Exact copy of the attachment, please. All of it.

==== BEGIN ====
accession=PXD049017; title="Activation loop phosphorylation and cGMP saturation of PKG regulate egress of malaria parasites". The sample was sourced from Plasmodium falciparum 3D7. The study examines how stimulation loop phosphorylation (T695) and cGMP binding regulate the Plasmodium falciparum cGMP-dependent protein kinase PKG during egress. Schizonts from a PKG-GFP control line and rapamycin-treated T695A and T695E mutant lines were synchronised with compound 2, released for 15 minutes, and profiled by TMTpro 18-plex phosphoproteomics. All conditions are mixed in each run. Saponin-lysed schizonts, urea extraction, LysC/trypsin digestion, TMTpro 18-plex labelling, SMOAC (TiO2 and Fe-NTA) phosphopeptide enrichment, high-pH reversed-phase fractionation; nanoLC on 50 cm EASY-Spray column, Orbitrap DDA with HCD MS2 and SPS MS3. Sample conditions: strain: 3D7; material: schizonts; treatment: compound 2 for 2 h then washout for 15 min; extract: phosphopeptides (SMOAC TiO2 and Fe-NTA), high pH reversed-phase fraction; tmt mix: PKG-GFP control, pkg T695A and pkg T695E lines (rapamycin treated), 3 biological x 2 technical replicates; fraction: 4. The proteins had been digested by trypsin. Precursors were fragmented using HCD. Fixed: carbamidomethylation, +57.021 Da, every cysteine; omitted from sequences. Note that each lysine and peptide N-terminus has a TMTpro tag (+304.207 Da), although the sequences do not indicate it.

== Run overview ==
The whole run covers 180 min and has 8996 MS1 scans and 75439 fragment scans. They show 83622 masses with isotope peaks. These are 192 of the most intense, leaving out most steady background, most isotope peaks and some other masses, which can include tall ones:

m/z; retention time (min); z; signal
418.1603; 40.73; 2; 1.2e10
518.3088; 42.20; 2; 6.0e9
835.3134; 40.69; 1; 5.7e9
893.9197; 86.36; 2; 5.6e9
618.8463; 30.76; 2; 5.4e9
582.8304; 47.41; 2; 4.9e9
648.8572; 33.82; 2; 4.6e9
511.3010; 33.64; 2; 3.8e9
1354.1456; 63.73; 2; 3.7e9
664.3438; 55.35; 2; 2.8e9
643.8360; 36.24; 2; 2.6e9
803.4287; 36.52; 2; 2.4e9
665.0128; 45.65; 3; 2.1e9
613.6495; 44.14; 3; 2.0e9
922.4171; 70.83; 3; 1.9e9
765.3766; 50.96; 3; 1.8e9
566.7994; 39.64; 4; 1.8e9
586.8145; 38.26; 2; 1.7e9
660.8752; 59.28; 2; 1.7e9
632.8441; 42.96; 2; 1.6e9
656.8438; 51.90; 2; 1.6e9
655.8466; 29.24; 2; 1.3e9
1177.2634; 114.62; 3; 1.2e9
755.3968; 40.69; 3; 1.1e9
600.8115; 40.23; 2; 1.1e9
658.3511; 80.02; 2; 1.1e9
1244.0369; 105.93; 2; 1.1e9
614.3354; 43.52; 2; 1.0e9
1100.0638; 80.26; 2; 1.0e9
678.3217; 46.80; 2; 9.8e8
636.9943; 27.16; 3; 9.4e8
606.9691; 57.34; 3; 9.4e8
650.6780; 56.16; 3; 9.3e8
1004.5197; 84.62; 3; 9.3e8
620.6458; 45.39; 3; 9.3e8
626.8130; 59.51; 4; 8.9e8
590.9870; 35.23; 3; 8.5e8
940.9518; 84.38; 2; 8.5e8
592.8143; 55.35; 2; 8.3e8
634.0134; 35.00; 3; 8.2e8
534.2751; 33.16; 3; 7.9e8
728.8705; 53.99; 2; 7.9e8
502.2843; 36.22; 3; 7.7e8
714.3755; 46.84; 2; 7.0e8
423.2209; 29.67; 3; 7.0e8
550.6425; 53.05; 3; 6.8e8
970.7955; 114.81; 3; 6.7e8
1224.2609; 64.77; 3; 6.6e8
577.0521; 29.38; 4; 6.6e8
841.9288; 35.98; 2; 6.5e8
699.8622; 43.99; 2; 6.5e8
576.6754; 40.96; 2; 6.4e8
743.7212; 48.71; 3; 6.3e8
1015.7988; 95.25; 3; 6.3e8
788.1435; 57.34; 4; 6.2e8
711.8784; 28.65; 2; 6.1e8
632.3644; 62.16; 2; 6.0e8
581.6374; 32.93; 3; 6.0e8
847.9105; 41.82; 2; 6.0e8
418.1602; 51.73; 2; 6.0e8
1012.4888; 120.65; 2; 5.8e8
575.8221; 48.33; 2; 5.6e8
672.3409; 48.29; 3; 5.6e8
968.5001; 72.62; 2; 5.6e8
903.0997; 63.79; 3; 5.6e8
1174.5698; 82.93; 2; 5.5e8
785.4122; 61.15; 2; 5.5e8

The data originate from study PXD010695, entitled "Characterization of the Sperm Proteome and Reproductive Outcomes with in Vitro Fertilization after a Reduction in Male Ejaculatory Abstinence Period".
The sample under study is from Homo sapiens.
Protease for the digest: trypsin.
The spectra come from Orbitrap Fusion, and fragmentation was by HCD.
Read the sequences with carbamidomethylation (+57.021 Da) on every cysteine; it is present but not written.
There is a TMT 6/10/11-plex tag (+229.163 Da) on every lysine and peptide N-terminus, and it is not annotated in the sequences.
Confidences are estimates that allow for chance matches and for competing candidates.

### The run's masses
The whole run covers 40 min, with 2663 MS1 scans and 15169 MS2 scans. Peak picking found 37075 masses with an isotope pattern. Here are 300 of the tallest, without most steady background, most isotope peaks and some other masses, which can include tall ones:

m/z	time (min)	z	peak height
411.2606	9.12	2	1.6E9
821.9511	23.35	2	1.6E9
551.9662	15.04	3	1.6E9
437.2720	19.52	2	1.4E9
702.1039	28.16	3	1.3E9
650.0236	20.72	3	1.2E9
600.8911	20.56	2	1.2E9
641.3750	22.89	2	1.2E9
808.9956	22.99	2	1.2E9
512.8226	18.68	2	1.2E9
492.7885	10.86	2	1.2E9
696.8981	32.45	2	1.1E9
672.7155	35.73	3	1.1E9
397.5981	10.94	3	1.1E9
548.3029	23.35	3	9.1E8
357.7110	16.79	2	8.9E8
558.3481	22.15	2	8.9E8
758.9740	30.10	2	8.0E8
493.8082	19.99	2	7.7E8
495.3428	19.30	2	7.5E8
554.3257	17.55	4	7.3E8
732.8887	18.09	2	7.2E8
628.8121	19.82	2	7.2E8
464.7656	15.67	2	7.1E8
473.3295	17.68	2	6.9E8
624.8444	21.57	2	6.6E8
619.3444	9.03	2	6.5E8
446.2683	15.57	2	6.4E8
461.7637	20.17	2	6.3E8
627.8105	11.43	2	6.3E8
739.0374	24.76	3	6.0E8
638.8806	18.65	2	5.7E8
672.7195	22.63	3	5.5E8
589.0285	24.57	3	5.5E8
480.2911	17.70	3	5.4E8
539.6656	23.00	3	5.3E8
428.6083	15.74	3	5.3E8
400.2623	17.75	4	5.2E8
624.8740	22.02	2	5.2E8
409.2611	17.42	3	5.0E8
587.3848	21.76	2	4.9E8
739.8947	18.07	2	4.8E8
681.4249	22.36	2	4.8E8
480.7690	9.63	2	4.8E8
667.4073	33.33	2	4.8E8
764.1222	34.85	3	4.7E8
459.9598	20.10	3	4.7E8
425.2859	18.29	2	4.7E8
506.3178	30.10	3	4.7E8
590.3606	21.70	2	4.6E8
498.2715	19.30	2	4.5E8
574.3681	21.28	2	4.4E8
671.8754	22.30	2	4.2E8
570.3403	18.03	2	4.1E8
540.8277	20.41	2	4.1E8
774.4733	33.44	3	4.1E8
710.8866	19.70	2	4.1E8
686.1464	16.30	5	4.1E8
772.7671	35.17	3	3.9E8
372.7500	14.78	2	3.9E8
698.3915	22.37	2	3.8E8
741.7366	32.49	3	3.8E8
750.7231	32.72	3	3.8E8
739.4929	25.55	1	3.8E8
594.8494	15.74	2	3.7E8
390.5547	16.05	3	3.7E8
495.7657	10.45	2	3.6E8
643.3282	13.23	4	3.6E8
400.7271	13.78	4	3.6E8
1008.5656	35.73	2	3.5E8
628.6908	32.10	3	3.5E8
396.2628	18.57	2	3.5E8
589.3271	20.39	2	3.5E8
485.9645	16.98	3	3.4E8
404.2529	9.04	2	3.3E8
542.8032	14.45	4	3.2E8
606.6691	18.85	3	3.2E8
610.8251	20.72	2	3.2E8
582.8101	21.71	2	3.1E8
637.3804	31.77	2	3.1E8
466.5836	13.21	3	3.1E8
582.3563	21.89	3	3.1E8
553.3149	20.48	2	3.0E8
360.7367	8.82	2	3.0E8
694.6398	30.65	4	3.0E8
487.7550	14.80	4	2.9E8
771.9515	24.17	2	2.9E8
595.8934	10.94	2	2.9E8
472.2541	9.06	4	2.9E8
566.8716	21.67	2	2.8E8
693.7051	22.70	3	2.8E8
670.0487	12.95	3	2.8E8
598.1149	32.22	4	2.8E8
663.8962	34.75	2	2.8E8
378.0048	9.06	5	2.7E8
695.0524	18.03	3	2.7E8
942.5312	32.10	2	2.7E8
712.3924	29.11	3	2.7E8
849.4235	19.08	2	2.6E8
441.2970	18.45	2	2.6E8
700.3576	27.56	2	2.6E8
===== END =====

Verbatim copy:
accession=PXD049017; title="Activation loop phosphorylation and cGMP saturation of PKG regulate egress of malaria parasites". The sample was sourced from Plasmodium falciparum 3D7. The study examines how stimulation loop phosphorylation (T695) and cGMP binding regulate the Plasmodium falciparum cGMP-dependent protein kinase PKG during egress. Schizonts from a PKG-GFP control line and rapamycin-treated T695A and T695E mutant lines were synchronised with compound 2, released for 15 minutes, and profiled by TMTpro 18-plex phosphoproteomics. All conditions are mixed in each run. Saponin-lysed schizonts, urea extraction, LysC/trypsin digestion, TMTpro 18-plex labelling, SMOAC (TiO2 and Fe-NTA) phosphopeptide enrichment, high-pH reversed-phase fractionation; nanoLC on 50 cm EASY-Spray column, Orbitrap DDA with HCD MS2 and SPS MS3. Sample conditions: strain: 3D7; material: schizonts; treatment: compound 2 for 2 h then washout for 15 min; extract: phosphopeptides (SMOAC TiO2 and Fe-NTA), high pH reversed-phase fraction; tmt mix: PKG-GFP control, pkg T695A and pkg T695E lines (rapamycin treated), 3 biological x 2 technical replicates; fraction: 4. The proteins had been digested by trypsin. Precursors were fragmented using HCD. Fixed: carbamidomethylation, +57.021 Da, every cysteine; omitted from sequences. Note that each lysine and peptide N-terminus has a TMTpro tag (+304.207 Da), although the sequences do not indicate it.

== Run overview ==
The whole run covers 180 min and has 8996 MS1 scans and 75439 fragment scans. They show 83622 masses with isotope peaks. These are 192 of the most intense, leaving out most steady background, most isotope peaks and some other masses, which can include tall ones:

m/z; retention time (min); z; signal
418.1603; 40.73; 2; 1.2e10
518.3088; 42.20; 2; 6.0e9
835.3134; 40.69; 1; 5.7e9
893.9197; 86.36; 2; 5.6e9
618.8463; 30.76; 2; 5.4e9
582.8304; 47.41; 2; 4.9e9
648.8572; 33.82; 2; 4.6e9
511.3010; 33.64; 2; 3.8e9
1354.1456; 63.73; 2; 3.7e9
664.3438; 55.35; 2; 2.8e9
643.8360; 36.24; 2; 2.6e9
803.4287; 36.52; 2; 2.4e9
665.0128; 45.65; 3; 2.1e9
613.6495; 44.14; 3; 2.0e9
922.4171; 70.83; 3; 1.9e9
765.3766; 50.96; 3; 1.8e9
566.7994; 39.64; 4; 1.8e9
586.8145; 38.26; 2; 1.7e9
660.8752; 59.28; 2; 1.7e9
632.8441; 42.96; 2; 1.6e9
656.8438; 51.90; 2; 1.6e9
655.8466; 29.24; 2; 1.3e9
1177.2634; 114.62; 3; 1.2e9
755.3968; 40.69; 3; 1.1e9
600.8115; 40.23; 2; 1.1e9
658.3511; 80.02; 2; 1.1e9
1244.0369; 105.93; 2; 1.1e9
614.3354; 43.52; 2; 1.0e9
1100.0638; 80.26; 2; 1.0e9
678.3217; 46.80; 2; 9.8e8
636.9943; 27.16; 3; 9.4e8
606.9691; 57.34; 3; 9.4e8
650.6780; 56.16; 3; 9.3e8
1004.5197; 84.62; 3; 9.3e8
620.6458; 45.39; 3; 9.3e8
626.8130; 59.51; 4; 8.9e8
590.9870; 35.23; 3; 8.5e8
940.9518; 84.38; 2; 8.5e8
592.8143; 55.35; 2; 8.3e8
634.0134; 35.00; 3; 8.2e8
534.2751; 33.16; 3; 7.9e8
728.8705; 53.99; 2; 7.9e8
502.2843; 36.22; 3; 7.7e8
714.3755; 46.84; 2; 7.0e8
423.2209; 29.67; 3; 7.0e8
550.6425; 53.05; 3; 6.8e8
970.7955; 114.81; 3; 6.7e8
1224.2609; 64.77; 3; 6.6e8
577.0521; 29.38; 4; 6.6e8
841.9288; 35.98; 2; 6.5e8
699.8622; 43.99; 2; 6.5e8
576.6754; 40.96; 2; 6.4e8
743.7212; 48.71; 3; 6.3e8
1015.7988; 95.25; 3; 6.3e8
788.1435; 57.34; 4; 6.2e8
711.8784; 28.65; 2; 6.1e8
632.3644; 62.16; 2; 6.0e8
581.6374; 32.93; 3; 6.0e8
847.9105; 41.82; 2; 6.0e8
418.1602; 51.73; 2; 6.0e8
1012.4888; 120.65; 2; 5.8e8
575.8221; 48.33; 2; 5.6e8
672.3409; 48.29; 3; 5.6e8
968.5001; 72.62; 2; 5.6e8
903.0997; 63.79; 3; 5.6e8
1174.5698; 82.93; 2; 5.5e8
785.4122; 61.15; 2; 5.5e8

The data originate from study PXD010695, entitled "Characterization of the Sperm Proteome and Reproductive Outcomes with in Vitro Fertilization after a Reduction in Male Ejaculatory Abstinence Period".
The sample under study is from Homo sapiens.
Protease for the digest: trypsin.
The spectra come from Orbitrap Fusion, and fragmentation was by HCD.
Read the sequences with carbamidomethylation (+57.021 Da) on every cysteine; it is present but not written.
There is a TMT 6/10/11-plex tag (+229.163 Da) on every lysine and peptide N-terminus, and it is not annotated in the sequences.
Confidences are estimates that allow for chance matches and for competing candidates.

### The run's masses
The whole run covers 40 min, with 2663 MS1 scans and 15169 MS2 scans. Peak picking found 37075 masses with an isotope pattern. Here are 300 of the tallest, without most steady background, most isotope peaks and some other masses, which can include tall ones:

m/z	time (min)	z	peak height
411.2606	9.12	2	1.6E9
821.9511	23.35	2	1.6E9
551.9662	15.04	3	1.6E9
437.2720	19.52	2	1.4E9
702.1039	28.16	3	1.3E9
650.0236	20.72	3	1.2E9
600.8911	20.56	2	1.2E9
641.3750	22.89	2	1.2E9
808.9956	22.99	2	1.2E9
512.8226	18.68	2	1.2E9
492.7885	10.86	2	1.2E9
696.8981	32.45	2	1.1E9
672.7155	35.73	3	1.1E9
397.5981	10.94	3	1.1E9
548.3029	23.35	3	9.1E8
357.7110	16.79	2	8.9E8
558.3481	22.15	2	8.9E8
758.9740	30.10	2	8.0E8
493.8082	19.99	2	7.7E8
495.3428	19.30	2	7.5E8
554.3257	17.55	4	7.3E8
732.8887	18.09	2	7.2E8
628.8121	19.82	2	7.2E8
464.7656	15.67	2	7.1E8
473.3295	17.68	2	6.9E8
624.8444	21.57	2	6.6E8
619.3444	9.03	2	6.5E8
446.2683	15.57	2	6.4E8
461.7637	20.17	2	6.3E8
627.8105	11.43	2	6.3E8
739.0374	24.76	3	6.0E8
638.8806	18.65	2	5.7E8
672.7195	22.63	3	5.5E8
589.0285	24.57	3	5.5E8
480.2911	17.70	3	5.4E8
539.6656	23.00	3	5.3E8
428.6083	15.74	3	5.3E8
400.2623	17.75	4	5.2E8
624.8740	22.02	2	5.2E8
409.2611	17.42	3	5.0E8
587.3848	21.76	2	4.9E8
739.8947	18.07	2	4.8E8
681.4249	22.36	2	4.8E8
480.7690	9.63	2	4.8E8
667.4073	33.33	2	4.8E8
764.1222	34.85	3	4.7E8
459.9598	20.10	3	4.7E8
425.2859	18.29	2	4.7E8
506.3178	30.10	3	4.7E8
590.3606	21.70	2	4.6E8
498.2715	19.30	2	4.5E8
574.3681	21.28	2	4.4E8
671.8754	22.30	2	4.2E8
570.3403	18.03	2	4.1E8
540.8277	20.41	2	4.1E8
774.4733	33.44	3	4.1E8
710.8866	19.70	2	4.1E8
686.1464	16.30	5	4.1E8
772.7671	35.17	3	3.9E8
372.7500	14.78	2	3.9E8
698.3915	22.37	2	3.8E8
741.7366	32.49	3	3.8E8
750.7231	32.72	3	3.8E8
739.4929	25.55	1	3.8E8
594.8494	15.74	2	3.7E8
390.5547	16.05	3	3.7E8
495.7657	10.45	2	3.6E8
643.3282	13.23	4	3.6E8
400.7271	13.78	4	3.6E8
1008.5656	35.73	2	3.5E8
628.6908	32.10	3	3.5E8
396.2628	18.57	2	3.5E8
589.3271	20.39	2	3.5E8
485.9645	16.98	3	3.4E8
404.2529	9.04	2	3.3E8
542.8032	14.45	4	3.2E8
606.6691	18.85	3	3.2E8
610.8251	20.72	2	3.2E8
582.8101	21.71	2	3.1E8
637.3804	31.77	2	3.1E8
466.5836	13.21	3	3.1E8
582.3563	21.89	3	3.1E8
553.3149	20.48	2	3.0E8
360.7367	8.82	2	3.0E8
694.6398	30.65	4	3.0E8
487.7550	14.80	4	2.9E8
771.9515	24.17	2	2.9E8
595.8934	10.94	2	2.9E8
472.2541	9.06	4	2.9E8
566.8716	21.67	2	2.8E8
693.7051	22.70	3	2.8E8
670.0487	12.95	3	2.8E8
598.1149	32.22	4	2.8E8
663.8962	34.75	2	2.8E8
378.0048	9.06	5	2.7E8
695.0524	18.03	3	2.7E8
942.5312	32.10	2	2.7E8
712.3924	29.11	3	2.7E8
849.4235	19.08	2	2.6E8
441.2970	18.45	2	2.6E8
700.3576	27.56	2	2.6E8